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Which Sea Creature Has the Strongest Bite?

The jumbo squid is a sea creature that has the strongest bite--it is estimated to have a force of more than a thousand pounds (455 kg). In comparison, a human bites into a piece of steak with 150 pounds (68kg) to 200 pounds (90 kg) of force. The force of the jumbo squid’s bite was measured by researcher’s observations of the sea creature biting a piece of Kevlar, a material 20 times stronger than steel used in bullet proof vests, in half. The white shark is estimated to have an even stronger bite than the jumbo squid at around 4,000 pounds of bite force; however, the figure was developed with a computer model and has not been measured in nature.

More about the bites strength of animals:

  • Saltwater crocodiles have one of the strongest bites of any animal and are able to bite with a force of 3,700 pounds (1678 kg)--this is thought to be even stronger than a Tyrannosaurus rex dinosaur.

  • A bear’s bite is estimated to be strong enough to crush a solid bowling ball.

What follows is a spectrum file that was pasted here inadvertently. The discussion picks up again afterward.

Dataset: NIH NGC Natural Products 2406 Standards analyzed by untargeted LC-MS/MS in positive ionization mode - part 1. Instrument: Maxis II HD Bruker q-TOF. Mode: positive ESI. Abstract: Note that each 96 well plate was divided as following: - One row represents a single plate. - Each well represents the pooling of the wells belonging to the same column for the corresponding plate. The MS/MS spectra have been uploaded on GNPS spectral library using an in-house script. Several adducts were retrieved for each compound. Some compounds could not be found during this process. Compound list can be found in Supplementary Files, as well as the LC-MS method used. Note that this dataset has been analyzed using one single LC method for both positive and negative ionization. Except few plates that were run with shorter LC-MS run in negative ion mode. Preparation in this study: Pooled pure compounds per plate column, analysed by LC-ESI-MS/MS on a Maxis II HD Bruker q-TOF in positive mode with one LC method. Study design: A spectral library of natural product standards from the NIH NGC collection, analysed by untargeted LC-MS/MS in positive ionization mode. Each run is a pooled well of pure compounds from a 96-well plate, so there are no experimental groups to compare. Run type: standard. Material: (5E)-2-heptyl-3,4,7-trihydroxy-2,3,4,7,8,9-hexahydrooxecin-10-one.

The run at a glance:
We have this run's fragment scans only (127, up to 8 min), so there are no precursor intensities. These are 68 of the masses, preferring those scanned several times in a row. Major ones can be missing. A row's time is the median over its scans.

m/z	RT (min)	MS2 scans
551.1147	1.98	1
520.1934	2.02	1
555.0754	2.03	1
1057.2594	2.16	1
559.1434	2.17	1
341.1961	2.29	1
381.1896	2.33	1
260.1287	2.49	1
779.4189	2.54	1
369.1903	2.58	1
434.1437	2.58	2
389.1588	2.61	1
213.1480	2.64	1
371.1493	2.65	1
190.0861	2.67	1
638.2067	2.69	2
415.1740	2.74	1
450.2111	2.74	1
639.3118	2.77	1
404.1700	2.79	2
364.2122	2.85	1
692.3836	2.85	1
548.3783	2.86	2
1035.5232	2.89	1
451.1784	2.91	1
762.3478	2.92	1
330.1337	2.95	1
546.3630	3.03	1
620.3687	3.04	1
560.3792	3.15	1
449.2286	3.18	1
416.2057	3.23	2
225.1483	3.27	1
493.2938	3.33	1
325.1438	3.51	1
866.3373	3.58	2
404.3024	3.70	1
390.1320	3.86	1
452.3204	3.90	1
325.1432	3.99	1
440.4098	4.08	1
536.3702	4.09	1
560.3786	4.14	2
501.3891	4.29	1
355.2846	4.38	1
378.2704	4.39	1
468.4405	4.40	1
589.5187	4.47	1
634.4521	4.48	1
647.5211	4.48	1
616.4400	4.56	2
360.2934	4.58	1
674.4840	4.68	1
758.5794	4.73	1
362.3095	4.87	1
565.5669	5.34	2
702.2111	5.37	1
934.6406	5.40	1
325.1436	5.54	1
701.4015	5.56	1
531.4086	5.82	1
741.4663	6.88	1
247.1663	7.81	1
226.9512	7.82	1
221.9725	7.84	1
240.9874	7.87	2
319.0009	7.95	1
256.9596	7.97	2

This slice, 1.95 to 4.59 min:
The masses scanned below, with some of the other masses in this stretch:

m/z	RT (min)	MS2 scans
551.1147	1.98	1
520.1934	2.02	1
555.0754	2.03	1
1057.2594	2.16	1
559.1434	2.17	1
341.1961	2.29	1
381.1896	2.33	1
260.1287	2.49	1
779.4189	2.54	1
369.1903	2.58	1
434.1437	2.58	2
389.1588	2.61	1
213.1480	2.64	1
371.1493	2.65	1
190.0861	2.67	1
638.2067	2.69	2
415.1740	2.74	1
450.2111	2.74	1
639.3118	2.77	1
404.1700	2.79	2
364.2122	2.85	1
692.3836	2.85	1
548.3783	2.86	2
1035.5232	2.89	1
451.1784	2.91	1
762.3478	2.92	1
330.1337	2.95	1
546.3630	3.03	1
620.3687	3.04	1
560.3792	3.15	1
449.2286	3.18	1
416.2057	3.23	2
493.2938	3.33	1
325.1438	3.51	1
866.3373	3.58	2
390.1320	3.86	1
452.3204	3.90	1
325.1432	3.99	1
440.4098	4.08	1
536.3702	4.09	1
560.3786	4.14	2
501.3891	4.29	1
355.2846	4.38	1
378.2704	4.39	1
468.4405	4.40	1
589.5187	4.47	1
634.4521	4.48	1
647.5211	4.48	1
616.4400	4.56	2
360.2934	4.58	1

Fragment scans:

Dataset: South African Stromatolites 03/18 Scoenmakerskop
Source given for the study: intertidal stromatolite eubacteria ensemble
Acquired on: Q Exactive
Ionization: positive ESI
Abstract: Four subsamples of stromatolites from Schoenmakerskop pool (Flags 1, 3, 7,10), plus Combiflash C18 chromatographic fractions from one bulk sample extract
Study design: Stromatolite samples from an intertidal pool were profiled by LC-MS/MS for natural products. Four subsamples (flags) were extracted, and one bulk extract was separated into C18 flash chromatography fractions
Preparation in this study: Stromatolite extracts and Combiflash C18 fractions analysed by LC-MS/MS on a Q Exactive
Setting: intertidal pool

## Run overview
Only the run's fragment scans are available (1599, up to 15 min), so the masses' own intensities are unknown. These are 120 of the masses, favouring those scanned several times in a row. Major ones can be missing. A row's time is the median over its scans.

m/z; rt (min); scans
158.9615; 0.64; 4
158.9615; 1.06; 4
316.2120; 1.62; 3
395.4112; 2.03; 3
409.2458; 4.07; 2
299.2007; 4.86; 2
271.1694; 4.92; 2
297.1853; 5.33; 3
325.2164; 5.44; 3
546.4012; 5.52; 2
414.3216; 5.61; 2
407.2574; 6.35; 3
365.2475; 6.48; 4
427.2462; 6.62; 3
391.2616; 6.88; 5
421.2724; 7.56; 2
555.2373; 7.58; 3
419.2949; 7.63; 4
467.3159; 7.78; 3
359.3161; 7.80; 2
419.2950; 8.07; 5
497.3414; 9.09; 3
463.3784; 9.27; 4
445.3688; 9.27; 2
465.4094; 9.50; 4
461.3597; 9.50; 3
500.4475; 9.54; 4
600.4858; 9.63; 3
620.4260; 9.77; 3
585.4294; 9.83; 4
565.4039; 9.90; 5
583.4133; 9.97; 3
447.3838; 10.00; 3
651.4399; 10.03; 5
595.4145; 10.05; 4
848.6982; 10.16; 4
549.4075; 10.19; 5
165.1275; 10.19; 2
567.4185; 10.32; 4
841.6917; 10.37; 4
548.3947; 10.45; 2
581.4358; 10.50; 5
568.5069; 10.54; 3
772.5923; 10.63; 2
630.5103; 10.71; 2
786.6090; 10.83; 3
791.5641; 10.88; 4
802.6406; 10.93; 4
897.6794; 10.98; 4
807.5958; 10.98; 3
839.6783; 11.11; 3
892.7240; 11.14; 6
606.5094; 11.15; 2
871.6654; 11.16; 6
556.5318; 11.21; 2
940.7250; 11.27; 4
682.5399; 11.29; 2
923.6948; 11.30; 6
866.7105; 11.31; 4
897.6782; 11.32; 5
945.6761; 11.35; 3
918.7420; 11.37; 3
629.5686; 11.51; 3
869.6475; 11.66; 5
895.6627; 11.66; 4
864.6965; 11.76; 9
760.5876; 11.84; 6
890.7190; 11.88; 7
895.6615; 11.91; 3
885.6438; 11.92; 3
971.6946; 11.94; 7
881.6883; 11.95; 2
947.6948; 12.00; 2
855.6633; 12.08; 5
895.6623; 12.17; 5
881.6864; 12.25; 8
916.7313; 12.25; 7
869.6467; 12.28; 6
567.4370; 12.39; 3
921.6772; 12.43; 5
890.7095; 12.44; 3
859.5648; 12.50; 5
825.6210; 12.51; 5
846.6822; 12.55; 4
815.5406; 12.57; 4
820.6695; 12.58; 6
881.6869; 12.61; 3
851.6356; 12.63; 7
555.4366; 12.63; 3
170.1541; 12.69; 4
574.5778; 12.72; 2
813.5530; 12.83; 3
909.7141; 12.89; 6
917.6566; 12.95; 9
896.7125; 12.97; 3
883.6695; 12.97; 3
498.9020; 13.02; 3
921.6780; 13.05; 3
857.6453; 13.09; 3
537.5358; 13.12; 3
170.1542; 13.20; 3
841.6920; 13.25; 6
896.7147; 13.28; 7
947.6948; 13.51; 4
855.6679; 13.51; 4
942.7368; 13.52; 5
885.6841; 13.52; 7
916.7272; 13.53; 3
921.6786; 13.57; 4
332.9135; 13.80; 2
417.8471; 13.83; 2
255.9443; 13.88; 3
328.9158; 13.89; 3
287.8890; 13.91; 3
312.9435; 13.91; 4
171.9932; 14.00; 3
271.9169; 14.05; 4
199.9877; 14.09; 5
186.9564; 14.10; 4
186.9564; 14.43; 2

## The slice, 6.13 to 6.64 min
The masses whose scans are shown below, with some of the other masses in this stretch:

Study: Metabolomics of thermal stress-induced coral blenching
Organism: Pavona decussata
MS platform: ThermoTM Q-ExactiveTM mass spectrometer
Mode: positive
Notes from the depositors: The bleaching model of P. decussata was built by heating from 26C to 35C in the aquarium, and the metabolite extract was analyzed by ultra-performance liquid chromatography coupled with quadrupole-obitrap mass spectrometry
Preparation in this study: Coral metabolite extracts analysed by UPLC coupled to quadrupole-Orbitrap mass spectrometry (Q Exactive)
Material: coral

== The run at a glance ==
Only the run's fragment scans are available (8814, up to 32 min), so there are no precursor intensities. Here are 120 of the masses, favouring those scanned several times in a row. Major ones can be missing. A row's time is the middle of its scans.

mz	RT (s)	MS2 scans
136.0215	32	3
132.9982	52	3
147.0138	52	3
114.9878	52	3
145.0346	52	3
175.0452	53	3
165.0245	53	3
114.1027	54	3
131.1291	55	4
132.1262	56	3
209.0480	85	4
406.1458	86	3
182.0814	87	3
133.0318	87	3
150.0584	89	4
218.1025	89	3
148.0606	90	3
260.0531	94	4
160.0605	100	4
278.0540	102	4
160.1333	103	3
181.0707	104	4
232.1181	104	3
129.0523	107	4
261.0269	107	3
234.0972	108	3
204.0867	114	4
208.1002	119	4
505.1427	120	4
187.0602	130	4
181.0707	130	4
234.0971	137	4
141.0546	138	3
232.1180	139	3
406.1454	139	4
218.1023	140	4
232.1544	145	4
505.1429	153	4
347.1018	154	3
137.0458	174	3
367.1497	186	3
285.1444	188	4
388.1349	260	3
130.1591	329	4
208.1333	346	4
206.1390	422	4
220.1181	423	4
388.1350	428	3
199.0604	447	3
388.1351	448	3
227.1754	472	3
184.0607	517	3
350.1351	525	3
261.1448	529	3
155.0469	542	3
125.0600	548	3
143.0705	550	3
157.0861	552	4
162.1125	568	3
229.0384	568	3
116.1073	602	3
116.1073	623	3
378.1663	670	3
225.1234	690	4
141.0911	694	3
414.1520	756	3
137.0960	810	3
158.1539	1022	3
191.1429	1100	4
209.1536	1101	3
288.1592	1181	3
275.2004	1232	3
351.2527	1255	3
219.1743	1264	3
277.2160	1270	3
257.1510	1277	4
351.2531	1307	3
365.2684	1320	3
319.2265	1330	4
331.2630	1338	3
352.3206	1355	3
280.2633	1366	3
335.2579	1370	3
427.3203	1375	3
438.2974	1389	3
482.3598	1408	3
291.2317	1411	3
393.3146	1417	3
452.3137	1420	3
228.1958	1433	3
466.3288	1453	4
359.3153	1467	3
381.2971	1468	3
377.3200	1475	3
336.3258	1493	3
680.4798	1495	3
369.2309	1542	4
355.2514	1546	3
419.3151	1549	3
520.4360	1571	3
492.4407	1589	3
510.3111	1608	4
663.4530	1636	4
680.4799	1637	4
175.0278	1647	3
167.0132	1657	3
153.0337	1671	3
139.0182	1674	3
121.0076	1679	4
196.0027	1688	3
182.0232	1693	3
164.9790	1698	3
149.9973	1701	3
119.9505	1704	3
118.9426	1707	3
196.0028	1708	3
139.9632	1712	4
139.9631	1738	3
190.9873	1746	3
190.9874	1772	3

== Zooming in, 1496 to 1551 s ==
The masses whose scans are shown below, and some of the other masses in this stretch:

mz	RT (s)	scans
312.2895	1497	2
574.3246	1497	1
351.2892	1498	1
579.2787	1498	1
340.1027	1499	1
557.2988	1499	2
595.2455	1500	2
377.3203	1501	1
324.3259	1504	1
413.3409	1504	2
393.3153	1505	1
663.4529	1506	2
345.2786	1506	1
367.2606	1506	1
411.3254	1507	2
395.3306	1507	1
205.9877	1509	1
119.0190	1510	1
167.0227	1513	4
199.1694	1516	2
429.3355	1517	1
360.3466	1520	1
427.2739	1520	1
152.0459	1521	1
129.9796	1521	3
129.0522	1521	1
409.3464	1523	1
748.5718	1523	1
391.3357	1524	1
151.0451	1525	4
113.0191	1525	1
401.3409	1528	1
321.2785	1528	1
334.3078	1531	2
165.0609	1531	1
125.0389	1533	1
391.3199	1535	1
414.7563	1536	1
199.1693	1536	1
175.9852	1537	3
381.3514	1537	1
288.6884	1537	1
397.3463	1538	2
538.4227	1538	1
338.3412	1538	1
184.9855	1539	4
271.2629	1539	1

• Jaguars have the most powerful bite of any feline--nearly twice as strong as tigers.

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More Info: nationalgeographic.com

Discuss this Article

Euroxati
Post 3

Reading this article, you can really see why some animals are so dangerous. While many of them are kept as pets, some others can't be domesticated. No matter how much we train some of them, the bottom line is that they're still wild animals. If some of us don't remember that, we could end up learning the hard way, through one of their vicious bites.

Krunchyman
Post 2

I feel that we sometimes tend to underestimate animals. Although the article doesn't mention this, dogs are another example of animals that have a very strong bite. This mainly comes from their lockjaw. They have a very tight grip, and once they grab a hold of something, it's nearly impossible to get off. Sometimes, the only solution is to kill it.

Chmander
Post 1

While some people might think that humans have an incredibly strong bite, even if that is true to some extent, it still doesn't hold a candle to that of animals. It's amazing how much of a force of nature they are. On another note, does anyone else wonder how strength bites in animals are tested? For example, the article says that bears have enough strength in their jaws to crush a bowling ball. While I don't doubt that this is true, what do they use to test this? I'm guessing that more than anything else, it's all about estimation.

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